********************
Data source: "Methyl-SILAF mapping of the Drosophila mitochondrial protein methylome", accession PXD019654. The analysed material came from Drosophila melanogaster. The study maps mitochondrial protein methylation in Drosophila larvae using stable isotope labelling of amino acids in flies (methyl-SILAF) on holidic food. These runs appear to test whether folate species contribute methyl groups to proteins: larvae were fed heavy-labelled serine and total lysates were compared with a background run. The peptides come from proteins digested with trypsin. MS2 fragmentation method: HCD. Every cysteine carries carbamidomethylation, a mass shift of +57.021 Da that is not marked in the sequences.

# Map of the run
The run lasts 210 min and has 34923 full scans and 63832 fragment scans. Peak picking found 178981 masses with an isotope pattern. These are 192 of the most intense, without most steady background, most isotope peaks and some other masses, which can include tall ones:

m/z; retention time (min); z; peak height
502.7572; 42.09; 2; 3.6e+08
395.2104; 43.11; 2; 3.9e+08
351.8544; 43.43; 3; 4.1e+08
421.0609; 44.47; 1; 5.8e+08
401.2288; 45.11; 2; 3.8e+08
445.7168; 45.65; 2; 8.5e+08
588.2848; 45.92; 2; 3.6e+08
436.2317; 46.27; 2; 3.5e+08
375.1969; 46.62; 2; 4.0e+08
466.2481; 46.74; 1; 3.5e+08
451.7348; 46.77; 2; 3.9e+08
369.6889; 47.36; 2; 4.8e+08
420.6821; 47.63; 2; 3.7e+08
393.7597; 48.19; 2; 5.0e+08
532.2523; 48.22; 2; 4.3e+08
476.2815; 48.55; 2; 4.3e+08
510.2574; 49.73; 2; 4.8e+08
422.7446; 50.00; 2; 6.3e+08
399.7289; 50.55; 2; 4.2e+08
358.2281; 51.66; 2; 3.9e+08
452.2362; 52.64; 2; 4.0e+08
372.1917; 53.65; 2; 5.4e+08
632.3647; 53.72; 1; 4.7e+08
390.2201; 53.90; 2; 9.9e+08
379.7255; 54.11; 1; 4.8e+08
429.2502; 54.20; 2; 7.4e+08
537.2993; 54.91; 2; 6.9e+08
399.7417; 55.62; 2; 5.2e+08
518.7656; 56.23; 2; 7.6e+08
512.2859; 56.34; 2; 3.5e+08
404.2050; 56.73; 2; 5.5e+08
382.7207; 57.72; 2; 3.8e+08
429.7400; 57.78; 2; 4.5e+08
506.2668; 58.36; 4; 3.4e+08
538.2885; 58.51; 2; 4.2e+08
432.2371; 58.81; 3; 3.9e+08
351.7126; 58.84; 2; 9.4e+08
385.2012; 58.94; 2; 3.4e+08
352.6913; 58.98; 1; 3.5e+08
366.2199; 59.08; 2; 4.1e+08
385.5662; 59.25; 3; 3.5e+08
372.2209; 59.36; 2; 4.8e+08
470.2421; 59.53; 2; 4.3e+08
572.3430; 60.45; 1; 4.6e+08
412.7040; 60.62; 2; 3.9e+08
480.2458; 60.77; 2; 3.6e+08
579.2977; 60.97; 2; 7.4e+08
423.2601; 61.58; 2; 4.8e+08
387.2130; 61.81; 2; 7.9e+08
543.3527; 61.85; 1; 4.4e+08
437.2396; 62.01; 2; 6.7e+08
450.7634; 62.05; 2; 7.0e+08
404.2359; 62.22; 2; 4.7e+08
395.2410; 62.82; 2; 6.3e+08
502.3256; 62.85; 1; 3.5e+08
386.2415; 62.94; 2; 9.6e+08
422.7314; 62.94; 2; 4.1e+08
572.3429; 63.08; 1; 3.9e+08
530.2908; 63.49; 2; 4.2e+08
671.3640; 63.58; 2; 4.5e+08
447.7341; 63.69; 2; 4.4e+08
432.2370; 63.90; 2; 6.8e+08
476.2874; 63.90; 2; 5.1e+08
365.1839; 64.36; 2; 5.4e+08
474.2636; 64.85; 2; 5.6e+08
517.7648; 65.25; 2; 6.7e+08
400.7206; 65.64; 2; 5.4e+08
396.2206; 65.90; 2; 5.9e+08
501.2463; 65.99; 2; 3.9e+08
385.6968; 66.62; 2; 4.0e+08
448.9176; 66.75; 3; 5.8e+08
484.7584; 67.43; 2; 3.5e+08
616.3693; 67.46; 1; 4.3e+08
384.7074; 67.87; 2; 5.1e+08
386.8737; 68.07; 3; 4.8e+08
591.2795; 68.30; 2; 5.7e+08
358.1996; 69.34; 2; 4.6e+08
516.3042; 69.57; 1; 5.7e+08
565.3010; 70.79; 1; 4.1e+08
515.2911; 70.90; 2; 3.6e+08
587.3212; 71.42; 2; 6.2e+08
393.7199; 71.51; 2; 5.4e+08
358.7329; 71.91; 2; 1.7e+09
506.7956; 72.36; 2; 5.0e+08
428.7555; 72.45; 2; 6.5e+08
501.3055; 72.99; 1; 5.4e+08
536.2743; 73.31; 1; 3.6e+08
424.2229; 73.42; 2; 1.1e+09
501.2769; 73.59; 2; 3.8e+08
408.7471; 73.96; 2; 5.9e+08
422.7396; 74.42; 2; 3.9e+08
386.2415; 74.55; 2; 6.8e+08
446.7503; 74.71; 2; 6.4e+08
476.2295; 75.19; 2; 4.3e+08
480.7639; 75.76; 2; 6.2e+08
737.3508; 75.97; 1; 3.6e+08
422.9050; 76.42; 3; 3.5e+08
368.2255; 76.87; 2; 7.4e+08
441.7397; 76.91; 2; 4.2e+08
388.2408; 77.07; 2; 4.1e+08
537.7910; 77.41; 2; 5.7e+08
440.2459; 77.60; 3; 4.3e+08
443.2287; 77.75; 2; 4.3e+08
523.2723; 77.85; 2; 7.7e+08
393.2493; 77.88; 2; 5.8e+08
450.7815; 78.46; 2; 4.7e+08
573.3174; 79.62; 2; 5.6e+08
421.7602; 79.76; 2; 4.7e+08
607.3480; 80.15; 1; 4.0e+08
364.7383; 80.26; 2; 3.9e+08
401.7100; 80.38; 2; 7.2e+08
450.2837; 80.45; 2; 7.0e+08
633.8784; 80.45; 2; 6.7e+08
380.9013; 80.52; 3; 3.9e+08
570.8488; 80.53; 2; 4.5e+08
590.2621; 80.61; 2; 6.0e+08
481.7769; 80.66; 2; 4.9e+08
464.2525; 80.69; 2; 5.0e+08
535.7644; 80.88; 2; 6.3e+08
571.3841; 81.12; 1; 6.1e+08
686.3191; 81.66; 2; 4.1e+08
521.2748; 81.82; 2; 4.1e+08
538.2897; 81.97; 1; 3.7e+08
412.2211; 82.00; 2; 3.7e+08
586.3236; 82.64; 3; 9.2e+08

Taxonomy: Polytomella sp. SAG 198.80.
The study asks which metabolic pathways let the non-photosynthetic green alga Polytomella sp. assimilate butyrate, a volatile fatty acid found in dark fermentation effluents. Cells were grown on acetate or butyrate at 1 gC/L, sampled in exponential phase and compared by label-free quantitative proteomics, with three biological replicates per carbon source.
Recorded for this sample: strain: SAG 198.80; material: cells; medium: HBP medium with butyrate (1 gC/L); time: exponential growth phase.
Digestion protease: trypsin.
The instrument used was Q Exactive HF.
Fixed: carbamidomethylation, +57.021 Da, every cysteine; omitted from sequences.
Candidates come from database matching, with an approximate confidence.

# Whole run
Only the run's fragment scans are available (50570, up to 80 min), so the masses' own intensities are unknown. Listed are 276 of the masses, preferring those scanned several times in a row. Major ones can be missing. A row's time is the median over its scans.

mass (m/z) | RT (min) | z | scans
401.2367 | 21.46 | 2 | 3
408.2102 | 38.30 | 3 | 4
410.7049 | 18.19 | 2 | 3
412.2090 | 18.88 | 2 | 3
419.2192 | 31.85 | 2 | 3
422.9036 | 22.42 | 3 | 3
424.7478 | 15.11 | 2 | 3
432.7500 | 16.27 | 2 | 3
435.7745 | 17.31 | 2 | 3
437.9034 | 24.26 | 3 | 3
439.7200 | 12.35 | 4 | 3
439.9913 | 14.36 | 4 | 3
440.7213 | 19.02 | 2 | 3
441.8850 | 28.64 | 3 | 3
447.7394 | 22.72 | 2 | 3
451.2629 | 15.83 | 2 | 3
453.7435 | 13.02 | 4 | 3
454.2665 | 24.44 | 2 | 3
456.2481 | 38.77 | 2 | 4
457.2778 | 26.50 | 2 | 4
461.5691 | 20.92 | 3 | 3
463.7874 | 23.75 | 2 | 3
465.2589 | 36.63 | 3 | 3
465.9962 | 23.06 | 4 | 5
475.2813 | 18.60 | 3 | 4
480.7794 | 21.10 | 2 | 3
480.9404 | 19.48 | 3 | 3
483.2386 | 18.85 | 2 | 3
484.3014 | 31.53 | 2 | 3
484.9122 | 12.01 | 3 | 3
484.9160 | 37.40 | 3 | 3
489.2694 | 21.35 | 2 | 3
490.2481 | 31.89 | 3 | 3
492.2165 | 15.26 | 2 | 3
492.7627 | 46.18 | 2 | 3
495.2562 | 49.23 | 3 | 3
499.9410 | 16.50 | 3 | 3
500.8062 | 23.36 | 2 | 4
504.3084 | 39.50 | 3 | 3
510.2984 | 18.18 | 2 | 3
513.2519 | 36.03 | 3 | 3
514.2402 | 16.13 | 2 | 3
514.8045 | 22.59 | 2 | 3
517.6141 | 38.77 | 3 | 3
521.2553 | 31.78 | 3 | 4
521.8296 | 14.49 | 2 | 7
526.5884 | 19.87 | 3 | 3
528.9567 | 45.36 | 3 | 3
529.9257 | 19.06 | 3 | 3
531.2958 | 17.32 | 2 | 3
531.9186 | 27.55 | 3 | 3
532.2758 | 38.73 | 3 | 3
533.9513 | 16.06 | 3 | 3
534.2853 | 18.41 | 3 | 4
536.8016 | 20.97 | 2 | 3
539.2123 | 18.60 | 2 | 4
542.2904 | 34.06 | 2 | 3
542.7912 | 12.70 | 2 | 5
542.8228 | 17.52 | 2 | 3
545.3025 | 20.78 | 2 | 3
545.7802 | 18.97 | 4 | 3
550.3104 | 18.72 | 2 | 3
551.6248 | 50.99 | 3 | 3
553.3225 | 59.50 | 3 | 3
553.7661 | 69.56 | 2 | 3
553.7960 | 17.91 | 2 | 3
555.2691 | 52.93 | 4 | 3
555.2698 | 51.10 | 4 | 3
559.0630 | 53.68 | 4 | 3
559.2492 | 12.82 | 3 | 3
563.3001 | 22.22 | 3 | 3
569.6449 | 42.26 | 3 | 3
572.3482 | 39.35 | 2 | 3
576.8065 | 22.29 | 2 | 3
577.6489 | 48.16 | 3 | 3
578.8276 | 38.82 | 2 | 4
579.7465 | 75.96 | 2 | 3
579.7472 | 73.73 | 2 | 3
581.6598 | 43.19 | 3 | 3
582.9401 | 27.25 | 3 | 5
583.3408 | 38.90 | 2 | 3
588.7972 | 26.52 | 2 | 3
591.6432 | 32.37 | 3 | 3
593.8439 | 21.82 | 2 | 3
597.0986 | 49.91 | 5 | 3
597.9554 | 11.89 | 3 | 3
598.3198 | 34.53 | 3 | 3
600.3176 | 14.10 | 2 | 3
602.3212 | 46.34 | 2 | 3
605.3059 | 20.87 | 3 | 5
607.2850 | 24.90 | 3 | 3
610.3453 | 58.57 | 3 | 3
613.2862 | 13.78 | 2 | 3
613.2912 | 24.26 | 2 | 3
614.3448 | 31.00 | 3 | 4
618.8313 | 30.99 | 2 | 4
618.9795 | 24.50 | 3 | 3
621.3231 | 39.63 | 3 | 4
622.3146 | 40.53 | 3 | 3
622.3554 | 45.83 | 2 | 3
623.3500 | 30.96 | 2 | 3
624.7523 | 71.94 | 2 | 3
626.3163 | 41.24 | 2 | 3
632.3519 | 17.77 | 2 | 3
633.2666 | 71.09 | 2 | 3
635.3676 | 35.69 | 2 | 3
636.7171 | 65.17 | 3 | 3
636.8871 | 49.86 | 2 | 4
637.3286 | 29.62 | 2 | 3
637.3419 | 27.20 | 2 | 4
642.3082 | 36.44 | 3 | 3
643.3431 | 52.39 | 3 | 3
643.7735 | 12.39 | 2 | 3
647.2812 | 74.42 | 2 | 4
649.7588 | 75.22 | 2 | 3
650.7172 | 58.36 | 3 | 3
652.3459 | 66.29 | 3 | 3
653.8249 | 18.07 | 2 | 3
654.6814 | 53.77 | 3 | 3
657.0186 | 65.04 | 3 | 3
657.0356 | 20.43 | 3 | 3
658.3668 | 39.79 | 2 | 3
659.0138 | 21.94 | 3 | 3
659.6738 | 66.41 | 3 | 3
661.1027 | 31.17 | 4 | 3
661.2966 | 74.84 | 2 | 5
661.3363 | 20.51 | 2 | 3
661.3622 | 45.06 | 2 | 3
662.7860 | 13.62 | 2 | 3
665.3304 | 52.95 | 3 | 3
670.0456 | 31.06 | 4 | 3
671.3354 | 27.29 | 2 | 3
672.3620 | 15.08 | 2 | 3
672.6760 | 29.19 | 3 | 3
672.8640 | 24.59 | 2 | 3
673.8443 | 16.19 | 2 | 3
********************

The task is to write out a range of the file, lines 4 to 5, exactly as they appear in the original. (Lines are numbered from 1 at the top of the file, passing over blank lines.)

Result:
m/z; retention time (min); z; peak height
502.7572; 42.09; 2; 3.6e+08